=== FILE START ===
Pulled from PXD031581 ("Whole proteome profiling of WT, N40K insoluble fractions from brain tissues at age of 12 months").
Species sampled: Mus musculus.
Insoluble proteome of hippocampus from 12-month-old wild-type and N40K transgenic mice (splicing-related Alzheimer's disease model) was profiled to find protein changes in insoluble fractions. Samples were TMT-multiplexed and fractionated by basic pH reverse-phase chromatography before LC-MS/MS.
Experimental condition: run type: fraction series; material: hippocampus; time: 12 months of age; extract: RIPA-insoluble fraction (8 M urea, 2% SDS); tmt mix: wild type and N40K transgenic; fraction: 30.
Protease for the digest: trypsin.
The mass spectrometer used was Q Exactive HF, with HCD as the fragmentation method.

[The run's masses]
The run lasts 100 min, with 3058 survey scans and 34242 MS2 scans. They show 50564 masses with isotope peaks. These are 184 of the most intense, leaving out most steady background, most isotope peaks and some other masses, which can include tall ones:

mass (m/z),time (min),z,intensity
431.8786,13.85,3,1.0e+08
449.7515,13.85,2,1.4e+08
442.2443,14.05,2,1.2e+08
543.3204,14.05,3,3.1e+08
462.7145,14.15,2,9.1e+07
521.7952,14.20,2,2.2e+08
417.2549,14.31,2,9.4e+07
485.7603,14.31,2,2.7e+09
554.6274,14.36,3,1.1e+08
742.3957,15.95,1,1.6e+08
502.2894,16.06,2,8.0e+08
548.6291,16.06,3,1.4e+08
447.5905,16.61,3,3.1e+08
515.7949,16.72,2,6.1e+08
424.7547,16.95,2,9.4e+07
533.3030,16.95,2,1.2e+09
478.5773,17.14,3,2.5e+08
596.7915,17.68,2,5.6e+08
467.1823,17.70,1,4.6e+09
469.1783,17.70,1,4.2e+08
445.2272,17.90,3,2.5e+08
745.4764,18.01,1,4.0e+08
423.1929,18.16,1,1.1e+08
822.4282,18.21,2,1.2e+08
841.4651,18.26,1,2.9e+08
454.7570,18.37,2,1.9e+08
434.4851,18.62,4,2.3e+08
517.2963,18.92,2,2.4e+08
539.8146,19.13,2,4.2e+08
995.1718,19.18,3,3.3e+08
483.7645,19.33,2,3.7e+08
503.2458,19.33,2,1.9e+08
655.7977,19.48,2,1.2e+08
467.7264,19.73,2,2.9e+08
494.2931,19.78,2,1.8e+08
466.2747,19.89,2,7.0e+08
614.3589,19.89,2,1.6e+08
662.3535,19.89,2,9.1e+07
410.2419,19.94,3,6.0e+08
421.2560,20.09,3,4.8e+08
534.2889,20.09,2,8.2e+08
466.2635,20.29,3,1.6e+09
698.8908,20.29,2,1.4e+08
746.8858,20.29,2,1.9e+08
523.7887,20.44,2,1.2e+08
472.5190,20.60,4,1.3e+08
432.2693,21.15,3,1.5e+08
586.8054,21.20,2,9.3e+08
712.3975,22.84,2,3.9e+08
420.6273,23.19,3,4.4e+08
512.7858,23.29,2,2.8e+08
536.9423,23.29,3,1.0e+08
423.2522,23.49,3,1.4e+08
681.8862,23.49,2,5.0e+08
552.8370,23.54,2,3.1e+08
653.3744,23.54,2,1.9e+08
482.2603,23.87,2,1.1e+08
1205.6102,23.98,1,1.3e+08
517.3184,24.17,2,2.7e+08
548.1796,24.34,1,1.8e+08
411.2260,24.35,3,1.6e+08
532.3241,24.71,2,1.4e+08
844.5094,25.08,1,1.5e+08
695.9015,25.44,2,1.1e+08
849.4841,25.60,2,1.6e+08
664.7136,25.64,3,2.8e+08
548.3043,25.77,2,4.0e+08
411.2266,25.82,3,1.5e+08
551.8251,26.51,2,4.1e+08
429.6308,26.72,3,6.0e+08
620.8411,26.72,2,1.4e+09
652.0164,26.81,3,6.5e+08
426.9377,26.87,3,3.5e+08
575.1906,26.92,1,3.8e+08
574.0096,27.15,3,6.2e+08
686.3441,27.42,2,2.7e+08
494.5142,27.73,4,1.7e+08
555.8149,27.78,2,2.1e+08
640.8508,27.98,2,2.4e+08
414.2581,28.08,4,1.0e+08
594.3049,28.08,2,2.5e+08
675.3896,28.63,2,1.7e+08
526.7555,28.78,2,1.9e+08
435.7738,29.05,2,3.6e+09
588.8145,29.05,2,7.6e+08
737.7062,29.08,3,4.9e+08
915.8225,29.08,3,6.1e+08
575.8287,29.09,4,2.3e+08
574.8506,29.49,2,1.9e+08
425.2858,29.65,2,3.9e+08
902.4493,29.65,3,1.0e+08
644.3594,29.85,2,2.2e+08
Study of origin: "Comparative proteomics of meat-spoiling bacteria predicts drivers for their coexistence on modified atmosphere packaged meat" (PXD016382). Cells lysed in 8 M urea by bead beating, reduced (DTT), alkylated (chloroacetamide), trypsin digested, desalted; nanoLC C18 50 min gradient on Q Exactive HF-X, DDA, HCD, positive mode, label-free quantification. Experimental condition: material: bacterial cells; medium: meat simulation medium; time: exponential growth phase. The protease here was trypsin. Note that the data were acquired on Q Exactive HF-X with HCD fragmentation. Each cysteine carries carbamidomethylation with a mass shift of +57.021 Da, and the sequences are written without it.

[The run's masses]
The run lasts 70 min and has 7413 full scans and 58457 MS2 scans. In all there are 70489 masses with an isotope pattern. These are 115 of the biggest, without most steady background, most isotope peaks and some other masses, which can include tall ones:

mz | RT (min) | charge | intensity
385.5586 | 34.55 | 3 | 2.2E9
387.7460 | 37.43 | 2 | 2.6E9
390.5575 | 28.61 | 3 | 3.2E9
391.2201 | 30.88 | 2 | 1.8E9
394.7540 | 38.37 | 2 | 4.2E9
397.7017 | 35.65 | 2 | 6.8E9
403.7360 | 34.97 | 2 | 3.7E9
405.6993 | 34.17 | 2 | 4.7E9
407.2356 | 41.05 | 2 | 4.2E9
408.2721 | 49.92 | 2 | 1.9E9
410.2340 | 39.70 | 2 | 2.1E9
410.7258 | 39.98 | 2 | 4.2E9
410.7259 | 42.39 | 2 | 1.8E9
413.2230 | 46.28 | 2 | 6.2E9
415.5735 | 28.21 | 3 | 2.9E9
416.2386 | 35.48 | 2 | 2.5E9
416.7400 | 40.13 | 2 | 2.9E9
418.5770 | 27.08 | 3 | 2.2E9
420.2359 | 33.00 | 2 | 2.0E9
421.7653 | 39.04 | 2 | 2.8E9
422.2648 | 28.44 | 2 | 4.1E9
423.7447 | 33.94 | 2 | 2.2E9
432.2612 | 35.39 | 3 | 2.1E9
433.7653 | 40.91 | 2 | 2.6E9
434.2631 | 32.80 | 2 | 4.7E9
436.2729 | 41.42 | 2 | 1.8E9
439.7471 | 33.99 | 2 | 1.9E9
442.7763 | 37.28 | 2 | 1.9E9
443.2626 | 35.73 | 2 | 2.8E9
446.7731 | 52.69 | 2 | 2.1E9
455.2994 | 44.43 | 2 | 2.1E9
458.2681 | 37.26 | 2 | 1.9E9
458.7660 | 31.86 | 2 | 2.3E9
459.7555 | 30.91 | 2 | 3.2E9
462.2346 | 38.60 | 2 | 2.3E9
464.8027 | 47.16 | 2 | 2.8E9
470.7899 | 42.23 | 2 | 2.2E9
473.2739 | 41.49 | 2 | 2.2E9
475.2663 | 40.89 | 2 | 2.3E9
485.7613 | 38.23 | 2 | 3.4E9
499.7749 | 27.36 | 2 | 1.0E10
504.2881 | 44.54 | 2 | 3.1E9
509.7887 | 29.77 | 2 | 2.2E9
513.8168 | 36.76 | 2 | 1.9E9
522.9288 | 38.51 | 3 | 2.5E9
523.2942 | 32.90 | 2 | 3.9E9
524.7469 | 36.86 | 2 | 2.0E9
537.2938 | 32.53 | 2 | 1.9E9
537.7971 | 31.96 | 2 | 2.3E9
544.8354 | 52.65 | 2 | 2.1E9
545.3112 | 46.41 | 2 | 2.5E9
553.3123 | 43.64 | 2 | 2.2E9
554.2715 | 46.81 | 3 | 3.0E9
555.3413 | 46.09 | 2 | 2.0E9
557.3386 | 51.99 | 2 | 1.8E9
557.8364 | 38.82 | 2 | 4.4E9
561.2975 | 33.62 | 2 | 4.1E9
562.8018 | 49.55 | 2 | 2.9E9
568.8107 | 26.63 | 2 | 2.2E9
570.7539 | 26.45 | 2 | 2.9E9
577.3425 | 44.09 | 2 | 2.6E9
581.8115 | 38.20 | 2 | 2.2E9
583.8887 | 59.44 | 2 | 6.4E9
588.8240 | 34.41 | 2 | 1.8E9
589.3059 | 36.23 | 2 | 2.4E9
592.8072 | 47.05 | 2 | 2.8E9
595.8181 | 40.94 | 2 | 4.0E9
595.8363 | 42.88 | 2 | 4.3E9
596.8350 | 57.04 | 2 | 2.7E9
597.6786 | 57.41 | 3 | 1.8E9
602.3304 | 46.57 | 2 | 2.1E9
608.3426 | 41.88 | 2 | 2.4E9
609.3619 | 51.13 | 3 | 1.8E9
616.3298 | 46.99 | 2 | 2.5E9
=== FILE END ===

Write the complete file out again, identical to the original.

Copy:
Pulled from PXD031581 ("Whole proteome profiling of WT, N40K insoluble fractions from brain tissues at age of 12 months").
Species sampled: Mus musculus.
Insoluble proteome of hippocampus from 12-month-old wild-type and N40K transgenic mice (splicing-related Alzheimer's disease model) was profiled to find protein changes in insoluble fractions. Samples were TMT-multiplexed and fractionated by basic pH reverse-phase chromatography before LC-MS/MS.
Experimental condition: run type: fraction series; material: hippocampus; time: 12 months of age; extract: RIPA-insoluble fraction (8 M urea, 2% SDS); tmt mix: wild type and N40K transgenic; fraction: 30.
Protease for the digest: trypsin.
The mass spectrometer used was Q Exactive HF, with HCD as the fragmentation method.

[The run's masses]
The run lasts 100 min, with 3058 survey scans and 34242 MS2 scans. They show 50564 masses with isotope peaks. These are 184 of the most intense, leaving out most steady background, most isotope peaks and some other masses, which can include tall ones:

mass (m/z),time (min),z,intensity
431.8786,13.85,3,1.0e+08
449.7515,13.85,2,1.4e+08
442.2443,14.05,2,1.2e+08
543.3204,14.05,3,3.1e+08
462.7145,14.15,2,9.1e+07
521.7952,14.20,2,2.2e+08
417.2549,14.31,2,9.4e+07
485.7603,14.31,2,2.7e+09
554.6274,14.36,3,1.1e+08
742.3957,15.95,1,1.6e+08
502.2894,16.06,2,8.0e+08
548.6291,16.06,3,1.4e+08
447.5905,16.61,3,3.1e+08
515.7949,16.72,2,6.1e+08
424.7547,16.95,2,9.4e+07
533.3030,16.95,2,1.2e+09
478.5773,17.14,3,2.5e+08
596.7915,17.68,2,5.6e+08
467.1823,17.70,1,4.6e+09
469.1783,17.70,1,4.2e+08
445.2272,17.90,3,2.5e+08
745.4764,18.01,1,4.0e+08
423.1929,18.16,1,1.1e+08
822.4282,18.21,2,1.2e+08
841.4651,18.26,1,2.9e+08
454.7570,18.37,2,1.9e+08
434.4851,18.62,4,2.3e+08
517.2963,18.92,2,2.4e+08
539.8146,19.13,2,4.2e+08
995.1718,19.18,3,3.3e+08
483.7645,19.33,2,3.7e+08
503.2458,19.33,2,1.9e+08
655.7977,19.48,2,1.2e+08
467.7264,19.73,2,2.9e+08
494.2931,19.78,2,1.8e+08
466.2747,19.89,2,7.0e+08
614.3589,19.89,2,1.6e+08
662.3535,19.89,2,9.1e+07
410.2419,19.94,3,6.0e+08
421.2560,20.09,3,4.8e+08
534.2889,20.09,2,8.2e+08
466.2635,20.29,3,1.6e+09
698.8908,20.29,2,1.4e+08
746.8858,20.29,2,1.9e+08
523.7887,20.44,2,1.2e+08
472.5190,20.60,4,1.3e+08
432.2693,21.15,3,1.5e+08
586.8054,21.20,2,9.3e+08
712.3975,22.84,2,3.9e+08
420.6273,23.19,3,4.4e+08
512.7858,23.29,2,2.8e+08
536.9423,23.29,3,1.0e+08
423.2522,23.49,3,1.4e+08
681.8862,23.49,2,5.0e+08
552.8370,23.54,2,3.1e+08
653.3744,23.54,2,1.9e+08
482.2603,23.87,2,1.1e+08
1205.6102,23.98,1,1.3e+08
517.3184,24.17,2,2.7e+08
548.1796,24.34,1,1.8e+08
411.2260,24.35,3,1.6e+08
532.3241,24.71,2,1.4e+08
844.5094,25.08,1,1.5e+08
695.9015,25.44,2,1.1e+08
849.4841,25.60,2,1.6e+08
664.7136,25.64,3,2.8e+08
548.3043,25.77,2,4.0e+08
411.2266,25.82,3,1.5e+08
551.8251,26.51,2,4.1e+08
429.6308,26.72,3,6.0e+08
620.8411,26.72,2,1.4e+09
652.0164,26.81,3,6.5e+08
426.9377,26.87,3,3.5e+08
575.1906,26.92,1,3.8e+08
574.0096,27.15,3,6.2e+08
686.3441,27.42,2,2.7e+08
494.5142,27.73,4,1.7e+08
555.8149,27.78,2,2.1e+08
640.8508,27.98,2,2.4e+08
414.2581,28.08,4,1.0e+08
594.3049,28.08,2,2.5e+08
675.3896,28.63,2,1.7e+08
526.7555,28.78,2,1.9e+08
435.7738,29.05,2,3.6e+09
588.8145,29.05,2,7.6e+08
737.7062,29.08,3,4.9e+08
915.8225,29.08,3,6.1e+08
575.8287,29.09,4,2.3e+08
574.8506,29.49,2,1.9e+08
425.2858,29.65,2,3.9e+08
902.4493,29.65,3,1.0e+08
644.3594,29.85,2,2.2e+08
Study of origin: "Comparative proteomics of meat-spoiling bacteria predicts drivers for their coexistence on modified atmosphere packaged meat" (PXD016382). Cells lysed in 8 M urea by bead beating, reduced (DTT), alkylated (chloroacetamide), trypsin digested, desalted; nanoLC C18 50 min gradient on Q Exactive HF-X, DDA, HCD, positive mode, label-free quantification. Experimental condition: material: bacterial cells; medium: meat simulation medium; time: exponential growth phase. The protease here was trypsin. Note that the data were acquired on Q Exactive HF-X with HCD fragmentation. Each cysteine carries carbamidomethylation with a mass shift of +57.021 Da, and the sequences are written without it.

[The run's masses]
The run lasts 70 min and has 7413 full scans and 58457 MS2 scans. In all there are 70489 masses with an isotope pattern. These are 115 of the biggest, without most steady background, most isotope peaks and some other masses, which can include tall ones:

mz | RT (min) | charge | intensity
385.5586 | 34.55 | 3 | 2.2E9
387.7460 | 37.43 | 2 | 2.6E9
390.5575 | 28.61 | 3 | 3.2E9
391.2201 | 30.88 | 2 | 1.8E9
394.7540 | 38.37 | 2 | 4.2E9
397.7017 | 35.65 | 2 | 6.8E9
403.7360 | 34.97 | 2 | 3.7E9
405.6993 | 34.17 | 2 | 4.7E9
407.2356 | 41.05 | 2 | 4.2E9
408.2721 | 49.92 | 2 | 1.9E9
410.2340 | 39.70 | 2 | 2.1E9
410.7258 | 39.98 | 2 | 4.2E9
410.7259 | 42.39 | 2 | 1.8E9
413.2230 | 46.28 | 2 | 6.2E9
415.5735 | 28.21 | 3 | 2.9E9
416.2386 | 35.48 | 2 | 2.5E9
416.7400 | 40.13 | 2 | 2.9E9
418.5770 | 27.08 | 3 | 2.2E9
420.2359 | 33.00 | 2 | 2.0E9
421.7653 | 39.04 | 2 | 2.8E9
422.2648 | 28.44 | 2 | 4.1E9
423.7447 | 33.94 | 2 | 2.2E9
432.2612 | 35.39 | 3 | 2.1E9
433.7653 | 40.91 | 2 | 2.6E9
434.2631 | 32.80 | 2 | 4.7E9
436.2729 | 41.42 | 2 | 1.8E9
439.7471 | 33.99 | 2 | 1.9E9
442.7763 | 37.28 | 2 | 1.9E9
443.2626 | 35.73 | 2 | 2.8E9
446.7731 | 52.69 | 2 | 2.1E9
455.2994 | 44.43 | 2 | 2.1E9
458.2681 | 37.26 | 2 | 1.9E9
458.7660 | 31.86 | 2 | 2.3E9
459.7555 | 30.91 | 2 | 3.2E9
462.2346 | 38.60 | 2 | 2.3E9
464.8027 | 47.16 | 2 | 2.8E9
470.7899 | 42.23 | 2 | 2.2E9
473.2739 | 41.49 | 2 | 2.2E9
475.2663 | 40.89 | 2 | 2.3E9
485.7613 | 38.23 | 2 | 3.4E9
499.7749 | 27.36 | 2 | 1.0E10
504.2881 | 44.54 | 2 | 3.1E9
509.7887 | 29.77 | 2 | 2.2E9
513.8168 | 36.76 | 2 | 1.9E9
522.9288 | 38.51 | 3 | 2.5E9
523.2942 | 32.90 | 2 | 3.9E9
524.7469 | 36.86 | 2 | 2.0E9
537.2938 | 32.53 | 2 | 1.9E9
537.7971 | 31.96 | 2 | 2.3E9
544.8354 | 52.65 | 2 | 2.1E9
545.3112 | 46.41 | 2 | 2.5E9
553.3123 | 43.64 | 2 | 2.2E9
554.2715 | 46.81 | 3 | 3.0E9
555.3413 | 46.09 | 2 | 2.0E9
557.3386 | 51.99 | 2 | 1.8E9
557.8364 | 38.82 | 2 | 4.4E9
561.2975 | 33.62 | 2 | 4.1E9
562.8018 | 49.55 | 2 | 2.9E9
568.8107 | 26.63 | 2 | 2.2E9
570.7539 | 26.45 | 2 | 2.9E9
577.3425 | 44.09 | 2 | 2.6E9
581.8115 | 38.20 | 2 | 2.2E9
583.8887 | 59.44 | 2 | 6.4E9
588.8240 | 34.41 | 2 | 1.8E9
589.3059 | 36.23 | 2 | 2.4E9
592.8072 | 47.05 | 2 | 2.8E9
595.8181 | 40.94 | 2 | 4.0E9
595.8363 | 42.88 | 2 | 4.3E9
596.8350 | 57.04 | 2 | 2.7E9
597.6786 | 57.41 | 3 | 1.8E9
602.3304 | 46.57 | 2 | 2.1E9
608.3426 | 41.88 | 2 | 2.4E9
609.3619 | 51.13 | 3 | 1.8E9
616.3298 | 46.99 | 2 | 2.5E9